Readings: Genesis: 1:1-2.2; Genesis 22:1-18; Matthew 28:1-10
Originally delivered on April 11, 1993
On this Easter Sunday, we are encouraged to be a joyful people despite our human condition or frailty. We must remember that Jesus’s apostles loved Him so much and yet disappointed Him so much. There are atrocities in our world, but we must remember that there have been some Easter people in our midst and have translated their hallelujahs into deeds. We must do the same.
Originally delivered on April 4, 1993
Readings: Isaiah 50: 4-7; Philippians 2:6-11; Matthew 26:14-27, 66
How can we ever understand the people’s choice of releasing Barabbas over Jesus? Fr. Healy challenges us to see similar situations in our lives where we, the people, choose Barrabas. Indeed, when we live in a society that maximizes a right or benefit for a few at the expense of the many, we are living in a time when the people still choose Barabbus. Indeed, the Passion is still with us today. We are encouraged to recognize, acknowledge, and repent for our collective sins, when we chose Barabbus, even in our complicity. Jesus, the Son of god, is in the most desperate person among us. The choice is ours how we will respond.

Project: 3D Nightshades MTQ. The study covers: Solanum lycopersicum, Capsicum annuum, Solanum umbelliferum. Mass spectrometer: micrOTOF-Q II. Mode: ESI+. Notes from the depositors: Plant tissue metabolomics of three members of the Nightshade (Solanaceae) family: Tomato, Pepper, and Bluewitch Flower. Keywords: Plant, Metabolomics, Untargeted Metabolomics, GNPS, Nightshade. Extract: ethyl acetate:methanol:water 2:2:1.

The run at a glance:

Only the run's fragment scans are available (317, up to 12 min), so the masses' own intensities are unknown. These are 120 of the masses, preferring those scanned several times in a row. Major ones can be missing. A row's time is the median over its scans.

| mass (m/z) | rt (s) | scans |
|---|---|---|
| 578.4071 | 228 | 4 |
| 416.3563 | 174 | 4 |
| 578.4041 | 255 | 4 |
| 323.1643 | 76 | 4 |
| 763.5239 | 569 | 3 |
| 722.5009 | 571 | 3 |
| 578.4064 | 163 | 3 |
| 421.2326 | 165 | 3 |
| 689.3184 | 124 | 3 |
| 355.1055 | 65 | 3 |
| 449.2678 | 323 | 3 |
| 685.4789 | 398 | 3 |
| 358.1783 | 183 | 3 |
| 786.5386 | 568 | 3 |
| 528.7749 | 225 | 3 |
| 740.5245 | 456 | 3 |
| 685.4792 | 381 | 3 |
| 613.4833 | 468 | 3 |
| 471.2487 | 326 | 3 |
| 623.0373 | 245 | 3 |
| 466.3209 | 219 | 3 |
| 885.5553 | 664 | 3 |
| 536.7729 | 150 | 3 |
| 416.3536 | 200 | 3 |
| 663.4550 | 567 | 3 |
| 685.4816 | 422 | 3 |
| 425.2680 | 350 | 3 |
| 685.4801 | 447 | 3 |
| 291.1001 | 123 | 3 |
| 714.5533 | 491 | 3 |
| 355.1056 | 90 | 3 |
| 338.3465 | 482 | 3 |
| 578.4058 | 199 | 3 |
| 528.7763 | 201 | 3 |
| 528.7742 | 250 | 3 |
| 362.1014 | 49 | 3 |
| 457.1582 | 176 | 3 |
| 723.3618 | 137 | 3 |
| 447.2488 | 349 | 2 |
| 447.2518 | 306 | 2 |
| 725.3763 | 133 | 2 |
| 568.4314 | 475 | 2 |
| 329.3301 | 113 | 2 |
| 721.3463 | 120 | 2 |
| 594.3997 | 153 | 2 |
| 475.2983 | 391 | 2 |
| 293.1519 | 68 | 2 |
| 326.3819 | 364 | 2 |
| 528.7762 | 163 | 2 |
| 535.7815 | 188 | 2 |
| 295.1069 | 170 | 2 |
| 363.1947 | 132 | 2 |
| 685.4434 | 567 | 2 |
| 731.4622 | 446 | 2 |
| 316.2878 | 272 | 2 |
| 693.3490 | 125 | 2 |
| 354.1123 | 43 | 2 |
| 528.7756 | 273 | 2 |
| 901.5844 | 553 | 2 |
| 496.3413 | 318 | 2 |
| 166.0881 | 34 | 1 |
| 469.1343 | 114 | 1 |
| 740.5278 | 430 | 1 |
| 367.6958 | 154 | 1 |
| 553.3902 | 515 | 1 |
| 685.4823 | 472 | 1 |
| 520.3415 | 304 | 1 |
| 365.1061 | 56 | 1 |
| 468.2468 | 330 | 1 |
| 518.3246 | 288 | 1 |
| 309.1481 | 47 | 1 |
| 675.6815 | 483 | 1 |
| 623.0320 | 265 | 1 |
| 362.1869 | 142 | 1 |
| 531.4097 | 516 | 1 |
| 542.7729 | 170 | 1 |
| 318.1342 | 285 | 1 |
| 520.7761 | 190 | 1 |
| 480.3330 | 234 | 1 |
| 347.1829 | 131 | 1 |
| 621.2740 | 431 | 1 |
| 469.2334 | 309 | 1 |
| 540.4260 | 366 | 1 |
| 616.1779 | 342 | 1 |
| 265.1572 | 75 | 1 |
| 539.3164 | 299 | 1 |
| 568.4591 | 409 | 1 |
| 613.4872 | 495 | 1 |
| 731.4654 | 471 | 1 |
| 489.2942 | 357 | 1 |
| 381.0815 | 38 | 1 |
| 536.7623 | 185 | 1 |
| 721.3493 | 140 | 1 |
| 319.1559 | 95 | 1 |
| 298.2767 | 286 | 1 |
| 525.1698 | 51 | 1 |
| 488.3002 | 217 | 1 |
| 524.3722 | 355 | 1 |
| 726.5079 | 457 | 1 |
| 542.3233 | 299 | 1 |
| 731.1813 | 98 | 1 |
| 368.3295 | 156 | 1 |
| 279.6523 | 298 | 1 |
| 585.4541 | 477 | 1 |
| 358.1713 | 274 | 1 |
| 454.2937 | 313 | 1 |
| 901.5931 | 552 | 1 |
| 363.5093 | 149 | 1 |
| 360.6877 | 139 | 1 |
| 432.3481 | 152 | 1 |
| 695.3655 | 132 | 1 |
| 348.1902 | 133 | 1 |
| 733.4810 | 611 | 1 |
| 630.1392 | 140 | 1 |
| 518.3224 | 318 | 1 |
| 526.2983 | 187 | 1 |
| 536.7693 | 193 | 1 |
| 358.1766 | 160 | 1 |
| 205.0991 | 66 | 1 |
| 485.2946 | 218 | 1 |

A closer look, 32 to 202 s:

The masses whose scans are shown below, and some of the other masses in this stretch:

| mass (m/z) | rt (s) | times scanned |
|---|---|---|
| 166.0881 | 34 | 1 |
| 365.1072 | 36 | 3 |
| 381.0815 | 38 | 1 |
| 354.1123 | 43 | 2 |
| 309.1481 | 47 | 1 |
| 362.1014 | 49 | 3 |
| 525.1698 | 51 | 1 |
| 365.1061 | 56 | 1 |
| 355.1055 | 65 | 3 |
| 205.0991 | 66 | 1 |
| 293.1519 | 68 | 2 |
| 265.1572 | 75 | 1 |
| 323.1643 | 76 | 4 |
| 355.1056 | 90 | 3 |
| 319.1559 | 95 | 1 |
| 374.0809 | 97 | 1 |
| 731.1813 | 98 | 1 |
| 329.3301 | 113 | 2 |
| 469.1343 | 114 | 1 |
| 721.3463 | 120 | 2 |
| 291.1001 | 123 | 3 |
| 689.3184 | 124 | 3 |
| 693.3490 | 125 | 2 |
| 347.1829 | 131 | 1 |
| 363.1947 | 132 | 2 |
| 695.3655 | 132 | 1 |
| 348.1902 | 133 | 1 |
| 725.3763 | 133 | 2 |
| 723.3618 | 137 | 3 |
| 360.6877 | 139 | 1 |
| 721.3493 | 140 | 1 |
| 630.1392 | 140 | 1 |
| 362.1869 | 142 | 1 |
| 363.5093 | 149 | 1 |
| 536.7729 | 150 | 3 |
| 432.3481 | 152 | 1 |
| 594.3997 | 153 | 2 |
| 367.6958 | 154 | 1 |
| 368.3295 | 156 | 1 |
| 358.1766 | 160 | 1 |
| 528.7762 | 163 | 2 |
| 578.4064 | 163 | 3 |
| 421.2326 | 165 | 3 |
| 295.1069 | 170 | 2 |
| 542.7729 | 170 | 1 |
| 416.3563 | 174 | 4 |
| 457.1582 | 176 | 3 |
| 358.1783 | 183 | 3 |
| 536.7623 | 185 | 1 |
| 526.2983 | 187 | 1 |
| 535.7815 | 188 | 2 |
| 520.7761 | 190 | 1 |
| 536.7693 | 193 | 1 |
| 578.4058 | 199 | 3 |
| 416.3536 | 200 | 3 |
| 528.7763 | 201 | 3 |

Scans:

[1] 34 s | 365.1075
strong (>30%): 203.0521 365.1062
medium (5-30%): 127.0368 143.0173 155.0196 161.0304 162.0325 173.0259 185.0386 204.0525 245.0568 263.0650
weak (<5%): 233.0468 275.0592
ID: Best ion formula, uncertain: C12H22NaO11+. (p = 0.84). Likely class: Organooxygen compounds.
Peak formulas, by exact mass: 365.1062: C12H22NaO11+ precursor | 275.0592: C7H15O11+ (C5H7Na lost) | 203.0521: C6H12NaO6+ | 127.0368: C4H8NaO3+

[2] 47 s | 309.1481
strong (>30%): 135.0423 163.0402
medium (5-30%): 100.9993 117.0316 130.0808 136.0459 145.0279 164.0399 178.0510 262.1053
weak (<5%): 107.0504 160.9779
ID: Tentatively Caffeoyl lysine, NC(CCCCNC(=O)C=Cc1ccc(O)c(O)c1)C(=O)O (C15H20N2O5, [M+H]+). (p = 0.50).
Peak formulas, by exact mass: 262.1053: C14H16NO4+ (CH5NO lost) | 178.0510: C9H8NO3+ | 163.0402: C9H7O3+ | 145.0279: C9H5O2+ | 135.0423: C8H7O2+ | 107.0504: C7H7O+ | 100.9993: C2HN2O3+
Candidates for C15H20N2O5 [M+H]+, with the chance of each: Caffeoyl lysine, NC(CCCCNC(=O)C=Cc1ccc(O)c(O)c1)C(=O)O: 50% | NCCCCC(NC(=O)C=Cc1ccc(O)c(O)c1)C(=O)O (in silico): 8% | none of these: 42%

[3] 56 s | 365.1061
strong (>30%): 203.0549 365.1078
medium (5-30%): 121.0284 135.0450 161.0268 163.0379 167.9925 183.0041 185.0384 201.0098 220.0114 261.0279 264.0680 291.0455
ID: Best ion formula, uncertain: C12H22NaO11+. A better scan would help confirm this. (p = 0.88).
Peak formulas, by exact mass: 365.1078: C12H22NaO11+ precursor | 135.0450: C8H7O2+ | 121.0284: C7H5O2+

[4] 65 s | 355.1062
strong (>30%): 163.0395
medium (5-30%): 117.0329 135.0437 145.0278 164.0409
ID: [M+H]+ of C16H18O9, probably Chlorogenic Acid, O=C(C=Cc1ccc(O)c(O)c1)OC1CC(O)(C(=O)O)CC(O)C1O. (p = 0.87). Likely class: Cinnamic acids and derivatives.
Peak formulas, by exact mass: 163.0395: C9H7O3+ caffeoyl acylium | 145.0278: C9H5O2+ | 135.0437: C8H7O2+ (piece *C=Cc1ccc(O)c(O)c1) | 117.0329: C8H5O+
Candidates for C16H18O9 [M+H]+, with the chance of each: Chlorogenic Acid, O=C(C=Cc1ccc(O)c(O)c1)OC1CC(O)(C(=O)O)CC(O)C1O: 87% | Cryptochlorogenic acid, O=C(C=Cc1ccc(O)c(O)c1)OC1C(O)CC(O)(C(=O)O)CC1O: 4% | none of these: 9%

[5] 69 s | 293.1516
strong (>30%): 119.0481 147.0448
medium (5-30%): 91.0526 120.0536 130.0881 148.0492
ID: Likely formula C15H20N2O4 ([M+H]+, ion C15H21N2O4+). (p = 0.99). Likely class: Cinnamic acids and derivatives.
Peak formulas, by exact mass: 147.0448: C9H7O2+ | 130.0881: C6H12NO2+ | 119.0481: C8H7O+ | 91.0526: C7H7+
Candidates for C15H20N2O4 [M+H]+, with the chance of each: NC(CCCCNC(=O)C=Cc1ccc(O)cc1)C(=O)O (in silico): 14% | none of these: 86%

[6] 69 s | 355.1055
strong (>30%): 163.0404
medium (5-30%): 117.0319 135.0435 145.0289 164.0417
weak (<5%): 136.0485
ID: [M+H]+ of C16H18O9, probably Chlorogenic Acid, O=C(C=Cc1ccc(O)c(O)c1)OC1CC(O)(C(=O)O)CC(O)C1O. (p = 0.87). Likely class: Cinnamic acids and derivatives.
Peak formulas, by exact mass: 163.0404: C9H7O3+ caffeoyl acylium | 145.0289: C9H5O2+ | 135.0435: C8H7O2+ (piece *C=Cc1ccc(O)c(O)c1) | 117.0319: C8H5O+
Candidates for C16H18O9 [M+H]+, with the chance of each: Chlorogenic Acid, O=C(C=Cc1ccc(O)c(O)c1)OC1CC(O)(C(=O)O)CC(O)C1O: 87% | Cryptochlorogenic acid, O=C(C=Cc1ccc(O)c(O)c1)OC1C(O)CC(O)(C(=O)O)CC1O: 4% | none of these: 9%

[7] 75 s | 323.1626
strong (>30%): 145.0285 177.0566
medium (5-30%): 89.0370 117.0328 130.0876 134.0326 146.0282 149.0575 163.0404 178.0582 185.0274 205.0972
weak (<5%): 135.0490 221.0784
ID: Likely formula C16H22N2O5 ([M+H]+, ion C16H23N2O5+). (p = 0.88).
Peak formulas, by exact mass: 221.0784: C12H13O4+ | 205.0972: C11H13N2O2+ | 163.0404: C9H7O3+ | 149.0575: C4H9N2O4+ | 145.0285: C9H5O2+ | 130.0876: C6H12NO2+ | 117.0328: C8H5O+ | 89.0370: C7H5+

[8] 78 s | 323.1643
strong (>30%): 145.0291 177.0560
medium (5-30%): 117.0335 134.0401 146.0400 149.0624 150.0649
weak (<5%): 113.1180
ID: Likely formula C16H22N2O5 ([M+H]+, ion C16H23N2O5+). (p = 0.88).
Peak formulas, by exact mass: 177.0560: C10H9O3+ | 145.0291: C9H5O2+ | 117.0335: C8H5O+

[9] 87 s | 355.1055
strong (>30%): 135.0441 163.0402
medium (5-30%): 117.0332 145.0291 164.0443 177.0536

13th Sunday of Ordinary Time
Originally delivered on July 2, 1989
Readings: Kings 19: 16-21, Paul to the Galatians 5:1, 13-18; Luke 9: 51-62
In today’s homily, which begins with Fr. Healy singing an anthem, we hear of an oppressed people that risked everything for freedom. In today’s readings, Paul says that “It was for liberty that Christ freed us. So stand firm, and do not take yourselves the yoke of slavery a second time! My brothers, remember that you have been given freedom that give free rein to the flesh. Out of love, place yourselves at one another’s service.” And furthermore, it says, “You shall love your neighbor as yourself.”
Fr. Healy passionately states that this law of love, must triumph all other laws enacted by others. Indeed, this law of freedom and love is both liberating and frightening. Through a series of present-day challenges, we are challenged to view those issues through the lens of love and personal conscience. Our freedom hinges on our faith and responsibility to others.